Alex McDowell, PICTURE THIS_17
copenhagen film tech conference 2017 picture this
ART | SCIENCE | FICTION: WORLD BUILDING & TWENTY-FIRST CENTURY STORYTELLING
We are excited to be at the edge of the greatest disruption of storytelling in history. And yet we continue to consider the creation and production of our narrative media through the lens of a Nineteenth Century manufacturing industry.
Our entertainment industries are neither adept, nor progressive. They continue to adopt traditional, Victorian tools of creation and outmoded linear processes that no longer serve the non-linear, spherical, intuitive, immersive, experiential, multi-user, multi-platform world space we all now inhabit. This is not only about new media, although this is an important consideration. It is about how we can develop stories with adept tools and progressive technologies that are so accessible that they only require us to wake up to the possibilities. It is about opening our minds to intuitive, collaborative development and production processes that allows us to enhance our storytelling, in traditional cinema as well as new media.
It is time to throw away the Victorian textbooks and methodologies, and to take stock. Time to consider both the power and need for new narratives, and the ways in which we make them. For this we need become media agnostic, and to begin to build worlds that serve all possible platforms, including those not yet imagined.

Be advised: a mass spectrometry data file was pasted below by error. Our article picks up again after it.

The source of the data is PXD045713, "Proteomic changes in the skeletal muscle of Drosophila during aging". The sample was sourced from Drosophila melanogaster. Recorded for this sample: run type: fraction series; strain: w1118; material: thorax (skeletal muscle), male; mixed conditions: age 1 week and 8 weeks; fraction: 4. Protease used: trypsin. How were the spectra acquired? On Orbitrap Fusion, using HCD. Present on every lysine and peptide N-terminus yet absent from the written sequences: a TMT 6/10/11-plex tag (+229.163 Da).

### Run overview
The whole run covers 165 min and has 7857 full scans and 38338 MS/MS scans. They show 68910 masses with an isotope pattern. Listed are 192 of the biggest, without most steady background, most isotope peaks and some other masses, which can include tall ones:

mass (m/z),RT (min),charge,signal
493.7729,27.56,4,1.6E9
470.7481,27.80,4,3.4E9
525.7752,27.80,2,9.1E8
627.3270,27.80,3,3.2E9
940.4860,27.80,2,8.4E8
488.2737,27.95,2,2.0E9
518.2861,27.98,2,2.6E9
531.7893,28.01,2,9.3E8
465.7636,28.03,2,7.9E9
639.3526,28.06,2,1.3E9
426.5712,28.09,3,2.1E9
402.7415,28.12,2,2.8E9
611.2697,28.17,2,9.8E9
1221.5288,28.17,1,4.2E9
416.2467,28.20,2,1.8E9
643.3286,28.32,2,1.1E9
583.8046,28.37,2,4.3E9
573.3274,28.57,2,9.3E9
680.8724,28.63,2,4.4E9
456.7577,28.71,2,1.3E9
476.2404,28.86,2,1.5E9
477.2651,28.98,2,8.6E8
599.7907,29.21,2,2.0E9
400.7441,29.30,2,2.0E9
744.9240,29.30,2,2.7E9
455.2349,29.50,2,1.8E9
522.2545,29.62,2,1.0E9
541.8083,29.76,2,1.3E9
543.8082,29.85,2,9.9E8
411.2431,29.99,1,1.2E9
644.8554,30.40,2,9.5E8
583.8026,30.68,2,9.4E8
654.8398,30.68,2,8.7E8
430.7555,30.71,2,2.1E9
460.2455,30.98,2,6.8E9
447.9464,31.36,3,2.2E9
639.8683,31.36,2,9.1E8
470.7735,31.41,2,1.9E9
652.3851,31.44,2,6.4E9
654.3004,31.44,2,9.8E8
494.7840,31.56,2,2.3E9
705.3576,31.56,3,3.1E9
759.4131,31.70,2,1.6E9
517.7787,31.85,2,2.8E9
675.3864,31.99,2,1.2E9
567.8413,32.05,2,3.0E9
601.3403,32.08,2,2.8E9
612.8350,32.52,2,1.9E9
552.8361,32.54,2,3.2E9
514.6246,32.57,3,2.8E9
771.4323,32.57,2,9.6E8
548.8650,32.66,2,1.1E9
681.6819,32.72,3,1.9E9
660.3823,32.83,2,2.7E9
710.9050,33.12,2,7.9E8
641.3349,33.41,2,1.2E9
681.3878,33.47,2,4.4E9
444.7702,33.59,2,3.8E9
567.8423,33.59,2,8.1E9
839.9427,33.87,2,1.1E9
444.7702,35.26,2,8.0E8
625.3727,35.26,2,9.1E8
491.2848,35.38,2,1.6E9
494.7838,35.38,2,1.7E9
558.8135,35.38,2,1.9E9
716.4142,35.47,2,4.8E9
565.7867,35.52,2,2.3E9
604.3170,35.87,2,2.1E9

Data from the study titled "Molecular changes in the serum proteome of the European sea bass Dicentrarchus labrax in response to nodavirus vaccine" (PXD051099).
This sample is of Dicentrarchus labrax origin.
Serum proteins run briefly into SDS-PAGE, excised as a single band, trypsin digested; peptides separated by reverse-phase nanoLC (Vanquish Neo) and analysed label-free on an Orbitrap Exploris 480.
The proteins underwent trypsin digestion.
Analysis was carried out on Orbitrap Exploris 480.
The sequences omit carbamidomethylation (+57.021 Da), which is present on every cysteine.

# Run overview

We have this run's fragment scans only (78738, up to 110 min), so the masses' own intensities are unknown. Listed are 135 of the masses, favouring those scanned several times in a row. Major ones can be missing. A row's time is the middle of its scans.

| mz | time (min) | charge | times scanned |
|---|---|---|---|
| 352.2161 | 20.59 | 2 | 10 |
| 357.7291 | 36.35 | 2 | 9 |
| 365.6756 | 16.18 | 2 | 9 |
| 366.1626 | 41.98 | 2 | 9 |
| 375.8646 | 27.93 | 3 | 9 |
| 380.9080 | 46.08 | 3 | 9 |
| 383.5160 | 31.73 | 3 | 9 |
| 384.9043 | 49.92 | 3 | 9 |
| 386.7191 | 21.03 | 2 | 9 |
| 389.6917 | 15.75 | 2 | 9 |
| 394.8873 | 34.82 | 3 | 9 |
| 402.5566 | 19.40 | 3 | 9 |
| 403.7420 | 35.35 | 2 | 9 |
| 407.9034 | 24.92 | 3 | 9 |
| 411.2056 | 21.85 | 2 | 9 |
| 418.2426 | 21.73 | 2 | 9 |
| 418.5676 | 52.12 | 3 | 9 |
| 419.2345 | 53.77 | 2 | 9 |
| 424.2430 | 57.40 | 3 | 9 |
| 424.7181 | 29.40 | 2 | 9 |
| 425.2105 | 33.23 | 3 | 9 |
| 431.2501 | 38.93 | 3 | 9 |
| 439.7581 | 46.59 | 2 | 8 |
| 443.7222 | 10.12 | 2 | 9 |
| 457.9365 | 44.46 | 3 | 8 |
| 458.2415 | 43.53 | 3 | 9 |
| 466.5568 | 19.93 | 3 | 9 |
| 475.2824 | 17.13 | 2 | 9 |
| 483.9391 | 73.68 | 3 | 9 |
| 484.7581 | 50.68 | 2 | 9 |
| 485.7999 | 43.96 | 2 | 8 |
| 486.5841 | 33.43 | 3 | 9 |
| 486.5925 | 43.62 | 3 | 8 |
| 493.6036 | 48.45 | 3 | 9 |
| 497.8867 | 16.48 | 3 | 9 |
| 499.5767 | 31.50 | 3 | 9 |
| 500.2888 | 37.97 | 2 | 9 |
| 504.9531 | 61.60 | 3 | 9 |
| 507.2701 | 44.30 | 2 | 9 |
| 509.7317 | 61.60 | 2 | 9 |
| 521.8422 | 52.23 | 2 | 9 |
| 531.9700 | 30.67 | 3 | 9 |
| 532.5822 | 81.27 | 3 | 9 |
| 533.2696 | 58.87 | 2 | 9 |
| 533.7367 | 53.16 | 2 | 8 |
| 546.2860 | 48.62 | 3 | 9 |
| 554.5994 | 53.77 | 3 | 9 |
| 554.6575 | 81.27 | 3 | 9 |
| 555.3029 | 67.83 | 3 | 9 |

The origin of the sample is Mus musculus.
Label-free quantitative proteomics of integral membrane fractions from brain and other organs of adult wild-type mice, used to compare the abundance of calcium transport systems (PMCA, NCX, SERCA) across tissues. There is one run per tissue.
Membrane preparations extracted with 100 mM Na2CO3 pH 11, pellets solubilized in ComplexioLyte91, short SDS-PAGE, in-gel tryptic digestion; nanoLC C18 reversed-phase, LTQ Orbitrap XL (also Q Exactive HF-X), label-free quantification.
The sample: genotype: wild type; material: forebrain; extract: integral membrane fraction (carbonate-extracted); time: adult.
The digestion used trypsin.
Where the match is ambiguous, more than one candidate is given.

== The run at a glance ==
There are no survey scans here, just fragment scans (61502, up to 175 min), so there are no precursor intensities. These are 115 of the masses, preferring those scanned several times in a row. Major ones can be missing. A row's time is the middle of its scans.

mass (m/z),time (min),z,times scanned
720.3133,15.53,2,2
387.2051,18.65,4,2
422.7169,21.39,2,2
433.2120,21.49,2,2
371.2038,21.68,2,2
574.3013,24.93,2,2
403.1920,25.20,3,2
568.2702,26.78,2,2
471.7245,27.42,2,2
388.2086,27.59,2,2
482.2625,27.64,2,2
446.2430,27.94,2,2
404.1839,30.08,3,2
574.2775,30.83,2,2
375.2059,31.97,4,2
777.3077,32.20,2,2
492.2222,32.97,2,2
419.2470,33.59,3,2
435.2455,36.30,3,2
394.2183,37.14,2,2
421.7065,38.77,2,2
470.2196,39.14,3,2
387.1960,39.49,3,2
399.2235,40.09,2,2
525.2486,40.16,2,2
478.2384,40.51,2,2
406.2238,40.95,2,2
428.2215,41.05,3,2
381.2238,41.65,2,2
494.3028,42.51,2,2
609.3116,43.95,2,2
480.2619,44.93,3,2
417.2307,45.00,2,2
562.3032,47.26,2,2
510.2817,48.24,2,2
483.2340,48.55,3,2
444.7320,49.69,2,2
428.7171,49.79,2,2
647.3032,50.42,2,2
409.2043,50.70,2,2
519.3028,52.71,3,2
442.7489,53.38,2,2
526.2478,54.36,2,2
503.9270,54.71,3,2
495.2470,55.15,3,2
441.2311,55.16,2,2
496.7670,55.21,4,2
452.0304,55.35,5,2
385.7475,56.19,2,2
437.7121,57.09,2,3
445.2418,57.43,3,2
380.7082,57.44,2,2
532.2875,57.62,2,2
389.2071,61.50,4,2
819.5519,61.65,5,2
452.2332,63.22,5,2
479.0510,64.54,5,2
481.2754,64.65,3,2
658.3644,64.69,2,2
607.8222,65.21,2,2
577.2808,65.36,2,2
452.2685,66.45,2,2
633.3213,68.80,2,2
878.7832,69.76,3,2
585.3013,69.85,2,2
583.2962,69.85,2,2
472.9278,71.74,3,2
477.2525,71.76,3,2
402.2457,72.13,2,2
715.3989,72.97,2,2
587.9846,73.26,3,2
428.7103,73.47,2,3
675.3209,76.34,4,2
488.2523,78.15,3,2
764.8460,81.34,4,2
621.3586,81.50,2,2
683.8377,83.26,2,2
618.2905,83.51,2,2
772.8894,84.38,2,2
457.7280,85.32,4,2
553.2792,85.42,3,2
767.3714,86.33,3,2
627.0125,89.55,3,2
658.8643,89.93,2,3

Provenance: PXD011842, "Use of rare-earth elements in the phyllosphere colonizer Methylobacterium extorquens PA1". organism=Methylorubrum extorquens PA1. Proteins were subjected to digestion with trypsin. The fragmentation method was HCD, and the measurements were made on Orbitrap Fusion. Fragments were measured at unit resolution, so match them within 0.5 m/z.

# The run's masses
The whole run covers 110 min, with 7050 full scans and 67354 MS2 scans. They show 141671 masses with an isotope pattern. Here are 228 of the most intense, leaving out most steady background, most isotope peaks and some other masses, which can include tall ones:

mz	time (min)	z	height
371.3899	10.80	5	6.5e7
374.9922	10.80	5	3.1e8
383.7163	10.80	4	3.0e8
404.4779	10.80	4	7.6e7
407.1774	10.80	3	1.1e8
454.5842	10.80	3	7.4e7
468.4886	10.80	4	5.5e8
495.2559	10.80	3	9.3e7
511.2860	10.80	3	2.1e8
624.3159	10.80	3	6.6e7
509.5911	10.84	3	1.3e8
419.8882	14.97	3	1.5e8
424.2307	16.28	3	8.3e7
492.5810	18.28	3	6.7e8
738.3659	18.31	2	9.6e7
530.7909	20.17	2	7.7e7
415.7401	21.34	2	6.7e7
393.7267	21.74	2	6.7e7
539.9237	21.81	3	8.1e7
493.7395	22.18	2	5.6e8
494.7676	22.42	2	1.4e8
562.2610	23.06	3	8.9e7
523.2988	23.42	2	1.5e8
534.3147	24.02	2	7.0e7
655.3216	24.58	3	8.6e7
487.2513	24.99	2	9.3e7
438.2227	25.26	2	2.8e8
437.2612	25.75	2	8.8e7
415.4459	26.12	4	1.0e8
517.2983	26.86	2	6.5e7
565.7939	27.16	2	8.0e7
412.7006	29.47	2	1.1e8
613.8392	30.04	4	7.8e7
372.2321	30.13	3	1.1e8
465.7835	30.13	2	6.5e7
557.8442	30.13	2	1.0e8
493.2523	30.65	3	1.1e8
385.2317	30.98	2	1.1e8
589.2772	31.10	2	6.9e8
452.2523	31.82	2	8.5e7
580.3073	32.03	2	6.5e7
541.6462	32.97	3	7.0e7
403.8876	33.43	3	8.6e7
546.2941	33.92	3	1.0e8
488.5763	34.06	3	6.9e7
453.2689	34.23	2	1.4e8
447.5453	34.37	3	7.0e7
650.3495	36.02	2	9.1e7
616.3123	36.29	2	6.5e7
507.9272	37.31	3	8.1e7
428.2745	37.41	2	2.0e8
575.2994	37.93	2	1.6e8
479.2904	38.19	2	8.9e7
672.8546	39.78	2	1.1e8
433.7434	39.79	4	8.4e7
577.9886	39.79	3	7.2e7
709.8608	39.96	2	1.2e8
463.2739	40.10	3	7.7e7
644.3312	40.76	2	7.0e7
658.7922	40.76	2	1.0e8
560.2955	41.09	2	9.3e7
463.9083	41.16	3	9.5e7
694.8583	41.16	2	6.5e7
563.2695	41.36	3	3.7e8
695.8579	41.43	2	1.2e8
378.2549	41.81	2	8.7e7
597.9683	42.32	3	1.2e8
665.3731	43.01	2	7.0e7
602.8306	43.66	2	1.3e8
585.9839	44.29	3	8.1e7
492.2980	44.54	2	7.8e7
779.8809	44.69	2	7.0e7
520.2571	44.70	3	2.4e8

In his keynote, ART & SCIENCE & FICTION: WORLD BUILDING & TWENTY-FIRST CENTURY STORYTELLING, production designer, creative director and professor Alex McDowell calls for a radical reimagining of our inceptive, prototyping, and development processes. He will describe a world building practice that reimagines the creation and development of traditional and post-cinematic storytelling, across media, to create an infrastructure for Twenty-first Century production:
Design of holistic and spherical worlds provoke the organic emergence of multiple stories, driven by the rules of the world.
Systems transform our narratives from an author-directed control of the viewer’s gaze into a collaborative interaction between the multiple creators of the world, in a direct relationship between the world-space, its inhabitants, and the human lens.
Storytelling returns to its primary role, to challenge assumptions and make sense of the world around us.